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20th Century Fox has released the final download number for the leaked workprint version of X-Men Origins: Wolverine, and according to THR it turns out to be four times greater than previous estimates. Wolverine has been downloaded an estimated 4 million times according to Fox. But truth be told, Wolverine wasn’t even the top downloaded movie on the internet the week after it hit torrent sites.
With last year’s average ticket price of $7.18, this equates to $28.7 million dollars! But did Fox really lose $29 million dollars due to piracy? The film made a whopping $85 million in its opening weekend, but Fox believes it could have cracked the $100 million mark if it weren’t for the leaked workprint. I call bullshit.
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The gory image above is our first clear look at Laurie Strode, once again played by actress Scout Taylor-Compton, in H2: Halloween 2. Nice chipped teeth, eh? As you’ll recall, Strode is the (formerly) estranged sister of slasher Michael Myers, and according to horror visionaire Rob Zombie, “let’s just say this is the best part of her stay [at the hospital]. The worst is yet to come.” It will be interesting to see how Zombie’s sequel deviates from the original underrated 1981 follow-up, which was co-written and ghost-edited by The Shape’s creator, John Carpenter, and also set partially in a hospital to creepy effect. On his blog, Zombie has ended speculation about actor Malcolm McDowell reprising the pivotal character, Dr. Loomis, confirming that “he’s back and ready to deal with Big Mike.”As we’ve mentioned, H2 is due with the quickness this August and is now shooting in the state of Georgia.
After the jump: Hunter’s lengthy rant on the complete disappoinment and failure that was Marcus Nispel’s Friday the 13th, and Platinum Dunes’ annoying reign over horror icons vs. Rob Zombie’s polarizing Halloween and interpretation of Michael Myers. No friggin’ contest!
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“What is comedy? Comedy is the art of making people laugh without making them puke.” – Steve Martin
“It is a sad fact of life, but the truth is we all have to eat a little shit from time to time.” – Bruce Willis, in the trailer for Fast Food Nation
Last Thursday night, in keeping with new tradition, viewers of NBC‘s 30 Rock took to Twitter to declare “St. Valentine’s Day” one of the best episodes ever. And it was. Judah Friedlander sported a Troma t-shirt. Tracey Morgan intentionally endangered a hot blind woman. Tiny Fey‘s mouth calculations sent 20something fan-gals off in secret to the nearest mirror. The superlative usual. It was the show’s embrace of cupid’s torturous holiday that added next levs hilarity and desperation to the ongoing romantic subplots between Fey’s Liz Lemon and her “cartoon-pilot” neighbor (Jon Hamm), and Alec Baldwin‘s Jack Donaghy and his Catholic caliente pursuit (Salma Hayek). At times, the marquee-value, the smart-date-friendly structure, and the plentiful LoLs warranted a bigger screen. It felt like you should be paying for what you were seeing.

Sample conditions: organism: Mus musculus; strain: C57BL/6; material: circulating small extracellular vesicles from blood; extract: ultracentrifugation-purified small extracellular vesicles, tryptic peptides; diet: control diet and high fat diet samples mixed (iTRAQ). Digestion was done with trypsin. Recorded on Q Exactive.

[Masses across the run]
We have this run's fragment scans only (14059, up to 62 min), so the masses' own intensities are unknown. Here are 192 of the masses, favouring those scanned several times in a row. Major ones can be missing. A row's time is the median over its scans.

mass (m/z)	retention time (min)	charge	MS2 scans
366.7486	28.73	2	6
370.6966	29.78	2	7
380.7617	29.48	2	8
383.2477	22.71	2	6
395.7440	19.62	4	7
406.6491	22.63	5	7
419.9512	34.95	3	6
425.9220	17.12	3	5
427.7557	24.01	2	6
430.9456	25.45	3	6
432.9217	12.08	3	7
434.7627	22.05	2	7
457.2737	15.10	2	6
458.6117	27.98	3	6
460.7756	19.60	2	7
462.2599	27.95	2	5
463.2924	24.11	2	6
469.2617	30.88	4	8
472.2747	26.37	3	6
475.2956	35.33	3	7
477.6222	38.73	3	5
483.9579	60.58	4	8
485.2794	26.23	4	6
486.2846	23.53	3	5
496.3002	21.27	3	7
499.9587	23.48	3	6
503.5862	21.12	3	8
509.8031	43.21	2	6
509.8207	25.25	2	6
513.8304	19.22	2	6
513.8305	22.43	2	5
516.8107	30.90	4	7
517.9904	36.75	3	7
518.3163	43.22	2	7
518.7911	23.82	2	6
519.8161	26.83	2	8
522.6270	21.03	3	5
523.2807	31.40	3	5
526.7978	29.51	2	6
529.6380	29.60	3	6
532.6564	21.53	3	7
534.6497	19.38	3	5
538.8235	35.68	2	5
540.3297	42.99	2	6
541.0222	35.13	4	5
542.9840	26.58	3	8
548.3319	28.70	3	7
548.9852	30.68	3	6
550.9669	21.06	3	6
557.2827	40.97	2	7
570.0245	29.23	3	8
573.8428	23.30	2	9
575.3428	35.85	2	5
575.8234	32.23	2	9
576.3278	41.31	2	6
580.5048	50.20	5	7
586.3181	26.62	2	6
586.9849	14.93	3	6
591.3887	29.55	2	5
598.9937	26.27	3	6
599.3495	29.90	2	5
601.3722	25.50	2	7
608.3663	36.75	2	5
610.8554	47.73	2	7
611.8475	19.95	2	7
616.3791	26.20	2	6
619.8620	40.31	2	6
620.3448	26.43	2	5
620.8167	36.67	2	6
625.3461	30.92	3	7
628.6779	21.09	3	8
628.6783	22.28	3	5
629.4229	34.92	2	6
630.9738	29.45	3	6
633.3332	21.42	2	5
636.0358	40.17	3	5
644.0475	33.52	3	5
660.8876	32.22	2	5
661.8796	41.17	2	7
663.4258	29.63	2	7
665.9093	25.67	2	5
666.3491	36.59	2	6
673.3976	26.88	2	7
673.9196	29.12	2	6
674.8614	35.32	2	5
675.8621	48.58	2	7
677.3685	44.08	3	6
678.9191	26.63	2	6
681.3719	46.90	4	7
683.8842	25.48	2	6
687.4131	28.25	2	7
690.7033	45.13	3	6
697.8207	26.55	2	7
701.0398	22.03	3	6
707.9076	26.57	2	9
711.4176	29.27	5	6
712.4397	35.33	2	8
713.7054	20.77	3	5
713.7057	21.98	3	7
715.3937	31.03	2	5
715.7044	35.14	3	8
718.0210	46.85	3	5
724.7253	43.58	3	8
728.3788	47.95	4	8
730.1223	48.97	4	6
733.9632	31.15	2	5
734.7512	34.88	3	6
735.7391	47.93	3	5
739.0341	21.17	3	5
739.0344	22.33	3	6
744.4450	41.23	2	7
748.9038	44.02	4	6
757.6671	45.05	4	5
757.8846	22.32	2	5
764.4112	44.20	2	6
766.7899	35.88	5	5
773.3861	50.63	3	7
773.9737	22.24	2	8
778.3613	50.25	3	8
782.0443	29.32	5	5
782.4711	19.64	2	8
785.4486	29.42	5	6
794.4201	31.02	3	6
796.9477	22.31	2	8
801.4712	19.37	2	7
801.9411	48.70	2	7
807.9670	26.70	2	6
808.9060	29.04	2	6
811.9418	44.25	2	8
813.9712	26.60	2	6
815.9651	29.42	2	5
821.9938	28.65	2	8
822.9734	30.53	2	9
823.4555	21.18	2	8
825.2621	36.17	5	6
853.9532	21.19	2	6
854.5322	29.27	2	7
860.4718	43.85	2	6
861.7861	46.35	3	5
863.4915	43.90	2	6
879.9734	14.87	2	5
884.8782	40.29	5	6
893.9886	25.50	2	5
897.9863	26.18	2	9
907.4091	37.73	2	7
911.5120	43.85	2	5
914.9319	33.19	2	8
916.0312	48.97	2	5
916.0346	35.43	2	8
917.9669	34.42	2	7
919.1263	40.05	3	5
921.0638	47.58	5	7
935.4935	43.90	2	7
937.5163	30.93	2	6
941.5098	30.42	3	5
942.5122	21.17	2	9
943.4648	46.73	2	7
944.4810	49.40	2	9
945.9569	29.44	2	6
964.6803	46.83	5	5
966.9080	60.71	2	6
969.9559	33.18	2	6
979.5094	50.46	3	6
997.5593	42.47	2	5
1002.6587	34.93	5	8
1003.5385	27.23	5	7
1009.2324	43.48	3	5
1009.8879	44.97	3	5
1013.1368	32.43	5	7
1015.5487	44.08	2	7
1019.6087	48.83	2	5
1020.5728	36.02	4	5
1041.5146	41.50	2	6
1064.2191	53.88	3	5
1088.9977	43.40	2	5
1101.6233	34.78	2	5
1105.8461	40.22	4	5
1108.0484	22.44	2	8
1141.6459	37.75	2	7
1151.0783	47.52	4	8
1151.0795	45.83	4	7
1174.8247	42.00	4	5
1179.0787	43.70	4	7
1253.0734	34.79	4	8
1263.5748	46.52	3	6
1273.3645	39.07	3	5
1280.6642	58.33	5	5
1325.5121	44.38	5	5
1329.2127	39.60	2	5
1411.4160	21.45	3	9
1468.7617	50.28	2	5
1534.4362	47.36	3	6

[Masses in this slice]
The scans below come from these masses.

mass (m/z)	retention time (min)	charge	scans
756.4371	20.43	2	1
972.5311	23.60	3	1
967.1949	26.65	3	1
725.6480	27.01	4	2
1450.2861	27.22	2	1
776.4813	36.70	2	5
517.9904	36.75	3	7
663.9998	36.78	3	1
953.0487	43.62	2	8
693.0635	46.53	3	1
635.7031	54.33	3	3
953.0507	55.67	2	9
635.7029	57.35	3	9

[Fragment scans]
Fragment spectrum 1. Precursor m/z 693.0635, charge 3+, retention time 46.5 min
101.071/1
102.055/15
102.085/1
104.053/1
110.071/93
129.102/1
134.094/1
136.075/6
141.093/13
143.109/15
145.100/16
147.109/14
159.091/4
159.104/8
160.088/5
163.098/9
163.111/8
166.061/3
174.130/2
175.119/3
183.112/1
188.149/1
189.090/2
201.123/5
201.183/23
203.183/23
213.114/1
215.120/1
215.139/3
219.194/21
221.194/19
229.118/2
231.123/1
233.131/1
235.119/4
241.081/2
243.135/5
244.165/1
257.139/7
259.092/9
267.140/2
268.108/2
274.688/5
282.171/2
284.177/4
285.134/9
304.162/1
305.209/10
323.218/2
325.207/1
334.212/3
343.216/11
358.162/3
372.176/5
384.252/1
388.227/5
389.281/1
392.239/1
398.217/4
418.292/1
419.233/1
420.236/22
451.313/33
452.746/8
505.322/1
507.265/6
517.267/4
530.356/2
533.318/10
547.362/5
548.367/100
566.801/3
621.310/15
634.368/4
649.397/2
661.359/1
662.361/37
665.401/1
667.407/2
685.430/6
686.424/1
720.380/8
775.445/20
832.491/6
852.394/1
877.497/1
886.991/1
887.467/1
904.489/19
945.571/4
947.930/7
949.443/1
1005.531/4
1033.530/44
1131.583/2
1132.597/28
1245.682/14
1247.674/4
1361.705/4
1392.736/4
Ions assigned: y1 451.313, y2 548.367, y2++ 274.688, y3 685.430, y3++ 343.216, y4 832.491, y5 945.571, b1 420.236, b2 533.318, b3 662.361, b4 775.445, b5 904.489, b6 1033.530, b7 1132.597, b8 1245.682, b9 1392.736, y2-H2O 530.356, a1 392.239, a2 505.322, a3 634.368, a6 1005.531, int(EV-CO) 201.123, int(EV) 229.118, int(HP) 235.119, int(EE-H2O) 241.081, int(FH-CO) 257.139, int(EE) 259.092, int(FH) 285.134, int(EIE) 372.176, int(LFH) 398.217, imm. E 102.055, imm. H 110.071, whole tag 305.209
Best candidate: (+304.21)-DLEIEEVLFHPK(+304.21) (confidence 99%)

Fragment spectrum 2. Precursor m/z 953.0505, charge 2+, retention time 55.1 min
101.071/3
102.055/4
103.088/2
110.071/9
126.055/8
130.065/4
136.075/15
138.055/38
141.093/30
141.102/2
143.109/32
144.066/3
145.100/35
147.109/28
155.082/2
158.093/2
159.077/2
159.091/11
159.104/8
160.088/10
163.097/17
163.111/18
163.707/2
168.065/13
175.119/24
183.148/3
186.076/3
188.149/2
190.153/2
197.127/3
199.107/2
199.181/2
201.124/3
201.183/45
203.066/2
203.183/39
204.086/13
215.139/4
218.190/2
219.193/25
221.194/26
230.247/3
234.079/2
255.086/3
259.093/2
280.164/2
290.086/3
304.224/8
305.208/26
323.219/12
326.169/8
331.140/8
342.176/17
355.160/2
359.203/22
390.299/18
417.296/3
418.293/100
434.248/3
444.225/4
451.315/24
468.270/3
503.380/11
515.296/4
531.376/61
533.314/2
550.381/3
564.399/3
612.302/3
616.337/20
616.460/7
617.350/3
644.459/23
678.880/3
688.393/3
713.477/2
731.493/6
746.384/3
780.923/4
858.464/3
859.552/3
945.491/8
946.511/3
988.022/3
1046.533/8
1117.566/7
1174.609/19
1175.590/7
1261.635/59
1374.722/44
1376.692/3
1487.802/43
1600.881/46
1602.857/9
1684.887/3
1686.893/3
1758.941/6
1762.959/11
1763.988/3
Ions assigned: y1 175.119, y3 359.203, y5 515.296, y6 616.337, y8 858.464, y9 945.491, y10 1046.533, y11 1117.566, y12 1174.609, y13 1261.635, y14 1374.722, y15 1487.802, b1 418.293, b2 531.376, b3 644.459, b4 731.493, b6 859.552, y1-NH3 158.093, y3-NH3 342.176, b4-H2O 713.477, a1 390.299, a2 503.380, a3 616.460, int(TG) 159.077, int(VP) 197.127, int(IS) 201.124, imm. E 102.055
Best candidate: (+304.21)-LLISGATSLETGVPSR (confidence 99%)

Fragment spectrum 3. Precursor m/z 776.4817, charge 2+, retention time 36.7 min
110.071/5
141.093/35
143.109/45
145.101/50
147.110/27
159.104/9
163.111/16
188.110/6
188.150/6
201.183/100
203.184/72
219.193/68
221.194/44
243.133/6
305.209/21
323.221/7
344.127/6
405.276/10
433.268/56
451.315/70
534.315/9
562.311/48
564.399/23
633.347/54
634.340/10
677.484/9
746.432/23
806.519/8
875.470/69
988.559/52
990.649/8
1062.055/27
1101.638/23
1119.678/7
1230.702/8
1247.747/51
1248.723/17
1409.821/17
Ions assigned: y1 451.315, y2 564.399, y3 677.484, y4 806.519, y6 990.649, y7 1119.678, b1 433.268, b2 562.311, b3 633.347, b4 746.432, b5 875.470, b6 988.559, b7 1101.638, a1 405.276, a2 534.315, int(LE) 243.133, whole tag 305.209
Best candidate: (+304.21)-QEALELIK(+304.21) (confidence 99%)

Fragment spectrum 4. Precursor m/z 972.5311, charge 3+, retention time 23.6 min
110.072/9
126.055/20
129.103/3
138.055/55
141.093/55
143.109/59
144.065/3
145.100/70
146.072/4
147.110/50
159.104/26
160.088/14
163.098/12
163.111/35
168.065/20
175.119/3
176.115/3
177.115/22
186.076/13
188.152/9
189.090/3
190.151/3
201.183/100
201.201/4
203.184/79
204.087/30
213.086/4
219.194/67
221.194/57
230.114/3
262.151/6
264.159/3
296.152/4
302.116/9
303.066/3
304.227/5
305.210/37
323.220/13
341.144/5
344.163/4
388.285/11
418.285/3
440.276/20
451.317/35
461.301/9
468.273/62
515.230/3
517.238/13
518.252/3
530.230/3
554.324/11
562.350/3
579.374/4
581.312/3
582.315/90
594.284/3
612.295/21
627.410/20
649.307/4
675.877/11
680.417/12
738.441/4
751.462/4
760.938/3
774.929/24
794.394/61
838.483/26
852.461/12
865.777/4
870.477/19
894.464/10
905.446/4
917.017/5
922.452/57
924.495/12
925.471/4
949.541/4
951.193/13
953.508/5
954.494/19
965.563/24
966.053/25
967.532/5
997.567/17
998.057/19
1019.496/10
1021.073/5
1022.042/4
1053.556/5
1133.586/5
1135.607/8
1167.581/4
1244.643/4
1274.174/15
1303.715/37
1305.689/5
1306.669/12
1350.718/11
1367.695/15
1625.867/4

Alas, the morning after was quite different. Online, some fans were now expressing remorse over the very same episode; some were angry as hell: Network pissed. Kurt Vonnegut once said that music criticism is like putting on a suit of armor to attack a hot fudge sundae; well, to me it seemed that an indeterminable number of 30 Rock fans were now sitting in cubicles or in pajama armor and going to war with 30 Rock‘s manipulative use of a dessert from McDonald’s called the McFlurry. Indeed, last Thursday’s episode began and ended on a love note with Baldwin and Hayek savoring this highly feted plebeian ice cream treat; moreover, the episode ended inside a McD’s, where the couple reunited arm-in-arm with McFlurrys. A window display of the Golden Arches was in full view.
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UPDATE 2: TWC is getting back to us. Now they say tomorrow.